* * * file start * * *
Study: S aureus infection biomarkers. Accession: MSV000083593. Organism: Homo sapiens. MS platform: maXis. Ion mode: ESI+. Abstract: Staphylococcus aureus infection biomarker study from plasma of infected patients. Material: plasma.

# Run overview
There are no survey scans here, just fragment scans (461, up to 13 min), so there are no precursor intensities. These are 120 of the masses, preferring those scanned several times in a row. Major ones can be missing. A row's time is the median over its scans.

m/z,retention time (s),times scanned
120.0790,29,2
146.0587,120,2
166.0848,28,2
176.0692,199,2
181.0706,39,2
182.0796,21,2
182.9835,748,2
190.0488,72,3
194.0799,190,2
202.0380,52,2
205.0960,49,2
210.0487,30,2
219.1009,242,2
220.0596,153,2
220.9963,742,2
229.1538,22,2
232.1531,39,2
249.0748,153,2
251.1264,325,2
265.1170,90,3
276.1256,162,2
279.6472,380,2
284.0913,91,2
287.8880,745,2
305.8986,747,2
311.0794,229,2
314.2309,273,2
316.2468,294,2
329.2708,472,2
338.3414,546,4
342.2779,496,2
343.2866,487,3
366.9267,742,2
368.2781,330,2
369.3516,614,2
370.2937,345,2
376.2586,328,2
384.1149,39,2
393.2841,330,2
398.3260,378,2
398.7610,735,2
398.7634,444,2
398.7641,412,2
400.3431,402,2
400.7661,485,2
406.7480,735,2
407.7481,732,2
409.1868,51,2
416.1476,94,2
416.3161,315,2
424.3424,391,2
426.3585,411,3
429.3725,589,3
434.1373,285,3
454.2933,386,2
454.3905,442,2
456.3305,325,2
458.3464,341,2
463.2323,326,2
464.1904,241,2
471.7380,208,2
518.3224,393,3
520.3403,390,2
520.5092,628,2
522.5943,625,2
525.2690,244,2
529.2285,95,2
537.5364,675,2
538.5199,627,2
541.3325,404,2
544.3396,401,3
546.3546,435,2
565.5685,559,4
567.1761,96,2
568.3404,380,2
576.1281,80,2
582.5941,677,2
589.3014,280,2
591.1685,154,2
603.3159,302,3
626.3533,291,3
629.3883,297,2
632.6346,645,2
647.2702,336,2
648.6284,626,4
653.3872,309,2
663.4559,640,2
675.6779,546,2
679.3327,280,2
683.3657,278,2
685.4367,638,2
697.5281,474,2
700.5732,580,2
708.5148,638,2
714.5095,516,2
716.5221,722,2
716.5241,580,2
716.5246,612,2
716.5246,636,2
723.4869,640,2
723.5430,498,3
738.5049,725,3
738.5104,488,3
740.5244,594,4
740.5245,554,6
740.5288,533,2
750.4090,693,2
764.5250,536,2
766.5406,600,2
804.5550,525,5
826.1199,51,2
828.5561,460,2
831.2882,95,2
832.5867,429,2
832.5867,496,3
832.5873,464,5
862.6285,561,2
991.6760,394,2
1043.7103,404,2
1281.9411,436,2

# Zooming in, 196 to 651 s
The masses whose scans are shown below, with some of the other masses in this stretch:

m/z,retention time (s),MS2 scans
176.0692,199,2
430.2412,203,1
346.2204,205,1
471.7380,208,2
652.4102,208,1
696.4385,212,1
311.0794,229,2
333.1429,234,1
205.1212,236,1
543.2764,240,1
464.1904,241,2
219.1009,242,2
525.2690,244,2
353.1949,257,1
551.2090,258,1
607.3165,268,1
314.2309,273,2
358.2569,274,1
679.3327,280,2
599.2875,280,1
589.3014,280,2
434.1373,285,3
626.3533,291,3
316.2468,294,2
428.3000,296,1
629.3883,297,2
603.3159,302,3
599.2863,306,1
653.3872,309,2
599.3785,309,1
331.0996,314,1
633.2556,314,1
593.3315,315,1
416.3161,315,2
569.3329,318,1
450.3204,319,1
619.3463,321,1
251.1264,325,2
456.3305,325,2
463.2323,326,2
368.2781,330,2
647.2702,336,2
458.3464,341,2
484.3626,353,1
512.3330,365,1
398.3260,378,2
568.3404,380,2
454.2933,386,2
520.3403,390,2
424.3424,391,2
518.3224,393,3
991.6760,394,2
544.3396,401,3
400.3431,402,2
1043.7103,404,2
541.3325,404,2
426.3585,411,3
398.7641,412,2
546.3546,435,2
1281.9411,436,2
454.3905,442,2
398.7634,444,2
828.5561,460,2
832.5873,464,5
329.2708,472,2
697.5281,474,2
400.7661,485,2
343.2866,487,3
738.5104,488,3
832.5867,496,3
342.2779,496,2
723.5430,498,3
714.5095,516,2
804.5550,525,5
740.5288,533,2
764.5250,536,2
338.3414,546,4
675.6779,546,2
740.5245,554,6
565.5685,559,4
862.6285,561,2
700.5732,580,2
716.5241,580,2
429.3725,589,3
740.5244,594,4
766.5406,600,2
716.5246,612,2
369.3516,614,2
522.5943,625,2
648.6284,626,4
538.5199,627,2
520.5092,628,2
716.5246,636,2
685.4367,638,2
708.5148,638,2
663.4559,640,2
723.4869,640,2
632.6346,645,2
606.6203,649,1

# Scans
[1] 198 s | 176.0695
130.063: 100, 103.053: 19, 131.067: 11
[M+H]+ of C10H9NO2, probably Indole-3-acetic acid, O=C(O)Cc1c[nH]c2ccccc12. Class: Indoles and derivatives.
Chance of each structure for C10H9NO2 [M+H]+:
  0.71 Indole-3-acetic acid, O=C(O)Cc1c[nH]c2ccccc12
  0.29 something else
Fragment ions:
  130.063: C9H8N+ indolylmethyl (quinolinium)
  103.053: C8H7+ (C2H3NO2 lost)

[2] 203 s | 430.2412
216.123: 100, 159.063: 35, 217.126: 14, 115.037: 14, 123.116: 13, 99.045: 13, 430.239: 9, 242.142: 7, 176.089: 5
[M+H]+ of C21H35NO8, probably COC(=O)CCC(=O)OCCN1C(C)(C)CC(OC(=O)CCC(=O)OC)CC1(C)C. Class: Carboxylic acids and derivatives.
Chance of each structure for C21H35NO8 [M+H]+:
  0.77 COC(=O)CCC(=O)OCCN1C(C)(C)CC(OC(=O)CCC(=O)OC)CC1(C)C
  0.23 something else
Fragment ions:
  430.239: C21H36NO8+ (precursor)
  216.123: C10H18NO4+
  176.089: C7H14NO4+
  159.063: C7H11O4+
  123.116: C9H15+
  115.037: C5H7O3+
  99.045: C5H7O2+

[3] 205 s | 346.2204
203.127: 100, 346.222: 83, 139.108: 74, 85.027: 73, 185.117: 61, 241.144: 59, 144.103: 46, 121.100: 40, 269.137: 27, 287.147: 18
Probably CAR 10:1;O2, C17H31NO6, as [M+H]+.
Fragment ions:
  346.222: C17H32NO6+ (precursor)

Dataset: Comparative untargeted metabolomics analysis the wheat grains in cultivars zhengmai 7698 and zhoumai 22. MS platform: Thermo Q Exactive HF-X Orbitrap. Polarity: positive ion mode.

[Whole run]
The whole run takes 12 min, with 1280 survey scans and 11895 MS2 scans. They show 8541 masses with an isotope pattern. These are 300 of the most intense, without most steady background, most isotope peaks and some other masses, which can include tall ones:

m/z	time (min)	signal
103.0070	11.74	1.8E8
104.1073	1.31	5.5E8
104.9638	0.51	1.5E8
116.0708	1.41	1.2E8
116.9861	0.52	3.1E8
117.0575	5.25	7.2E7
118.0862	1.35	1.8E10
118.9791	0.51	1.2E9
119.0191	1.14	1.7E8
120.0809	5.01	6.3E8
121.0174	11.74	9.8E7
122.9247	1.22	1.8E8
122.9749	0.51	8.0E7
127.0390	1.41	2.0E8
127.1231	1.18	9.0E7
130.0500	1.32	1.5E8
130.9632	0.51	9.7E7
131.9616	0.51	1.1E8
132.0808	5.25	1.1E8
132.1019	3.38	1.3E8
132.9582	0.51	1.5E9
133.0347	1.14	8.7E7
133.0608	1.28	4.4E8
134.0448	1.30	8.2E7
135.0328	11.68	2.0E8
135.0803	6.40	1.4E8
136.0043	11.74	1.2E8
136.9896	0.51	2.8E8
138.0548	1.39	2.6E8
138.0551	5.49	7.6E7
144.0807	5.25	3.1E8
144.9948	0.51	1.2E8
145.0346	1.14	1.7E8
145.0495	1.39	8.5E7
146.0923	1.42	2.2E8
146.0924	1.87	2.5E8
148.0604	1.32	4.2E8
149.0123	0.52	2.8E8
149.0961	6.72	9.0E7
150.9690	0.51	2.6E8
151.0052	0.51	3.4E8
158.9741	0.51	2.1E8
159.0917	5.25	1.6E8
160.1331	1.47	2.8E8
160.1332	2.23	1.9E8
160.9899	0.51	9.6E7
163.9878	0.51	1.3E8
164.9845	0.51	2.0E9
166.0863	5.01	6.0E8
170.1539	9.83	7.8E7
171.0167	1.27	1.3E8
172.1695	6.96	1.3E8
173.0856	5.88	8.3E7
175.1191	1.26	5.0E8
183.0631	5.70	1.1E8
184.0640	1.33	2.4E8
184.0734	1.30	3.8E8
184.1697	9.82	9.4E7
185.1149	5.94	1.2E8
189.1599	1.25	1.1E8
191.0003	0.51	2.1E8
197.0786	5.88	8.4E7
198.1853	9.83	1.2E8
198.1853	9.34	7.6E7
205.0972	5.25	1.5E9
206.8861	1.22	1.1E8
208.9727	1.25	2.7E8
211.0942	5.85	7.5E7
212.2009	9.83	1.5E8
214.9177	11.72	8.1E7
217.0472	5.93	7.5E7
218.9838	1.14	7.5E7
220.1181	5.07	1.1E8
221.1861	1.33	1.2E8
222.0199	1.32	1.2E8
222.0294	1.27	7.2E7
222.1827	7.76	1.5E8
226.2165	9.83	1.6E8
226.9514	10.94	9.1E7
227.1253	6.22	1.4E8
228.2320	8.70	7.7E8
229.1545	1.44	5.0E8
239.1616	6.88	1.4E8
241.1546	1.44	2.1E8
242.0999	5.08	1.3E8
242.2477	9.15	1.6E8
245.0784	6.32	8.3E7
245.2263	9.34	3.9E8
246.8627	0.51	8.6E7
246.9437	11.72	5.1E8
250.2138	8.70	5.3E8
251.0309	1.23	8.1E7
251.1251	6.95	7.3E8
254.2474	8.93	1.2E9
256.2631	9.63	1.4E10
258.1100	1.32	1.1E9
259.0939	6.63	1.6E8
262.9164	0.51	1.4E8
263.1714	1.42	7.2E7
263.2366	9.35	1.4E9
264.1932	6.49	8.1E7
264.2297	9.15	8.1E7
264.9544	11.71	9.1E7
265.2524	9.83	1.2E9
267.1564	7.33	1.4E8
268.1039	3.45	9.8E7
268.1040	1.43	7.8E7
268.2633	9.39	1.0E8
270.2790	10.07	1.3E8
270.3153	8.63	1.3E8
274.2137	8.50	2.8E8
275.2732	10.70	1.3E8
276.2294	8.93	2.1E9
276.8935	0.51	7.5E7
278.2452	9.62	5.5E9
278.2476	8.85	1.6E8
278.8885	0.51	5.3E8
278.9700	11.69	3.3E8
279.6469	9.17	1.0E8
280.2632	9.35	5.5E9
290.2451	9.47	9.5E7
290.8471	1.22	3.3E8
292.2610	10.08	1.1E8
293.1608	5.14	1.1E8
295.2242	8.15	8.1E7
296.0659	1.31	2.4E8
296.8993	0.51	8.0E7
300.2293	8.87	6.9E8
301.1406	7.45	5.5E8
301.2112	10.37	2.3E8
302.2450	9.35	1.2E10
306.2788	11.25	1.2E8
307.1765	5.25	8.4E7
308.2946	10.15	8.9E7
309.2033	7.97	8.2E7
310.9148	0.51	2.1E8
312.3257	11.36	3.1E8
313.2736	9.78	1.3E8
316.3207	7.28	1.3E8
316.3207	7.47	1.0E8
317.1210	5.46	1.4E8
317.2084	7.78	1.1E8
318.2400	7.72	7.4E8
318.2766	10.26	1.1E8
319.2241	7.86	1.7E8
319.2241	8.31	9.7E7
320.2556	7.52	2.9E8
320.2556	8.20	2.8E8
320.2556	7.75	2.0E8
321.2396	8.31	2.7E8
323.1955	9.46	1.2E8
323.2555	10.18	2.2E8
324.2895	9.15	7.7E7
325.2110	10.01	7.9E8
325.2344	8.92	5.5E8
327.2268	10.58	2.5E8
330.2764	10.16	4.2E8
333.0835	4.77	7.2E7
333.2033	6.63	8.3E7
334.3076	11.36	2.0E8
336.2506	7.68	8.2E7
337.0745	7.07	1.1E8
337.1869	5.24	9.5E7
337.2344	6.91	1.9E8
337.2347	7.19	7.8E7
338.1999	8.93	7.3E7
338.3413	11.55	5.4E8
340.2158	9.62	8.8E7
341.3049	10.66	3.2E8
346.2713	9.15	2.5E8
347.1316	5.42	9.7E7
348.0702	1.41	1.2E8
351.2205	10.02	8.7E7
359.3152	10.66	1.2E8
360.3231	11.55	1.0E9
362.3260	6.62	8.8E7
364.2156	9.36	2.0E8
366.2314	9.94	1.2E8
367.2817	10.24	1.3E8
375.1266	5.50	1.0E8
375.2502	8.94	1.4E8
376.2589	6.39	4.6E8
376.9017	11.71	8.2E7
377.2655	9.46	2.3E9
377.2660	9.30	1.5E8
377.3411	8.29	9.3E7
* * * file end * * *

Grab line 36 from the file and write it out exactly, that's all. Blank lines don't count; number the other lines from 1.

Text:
343.2866,487,3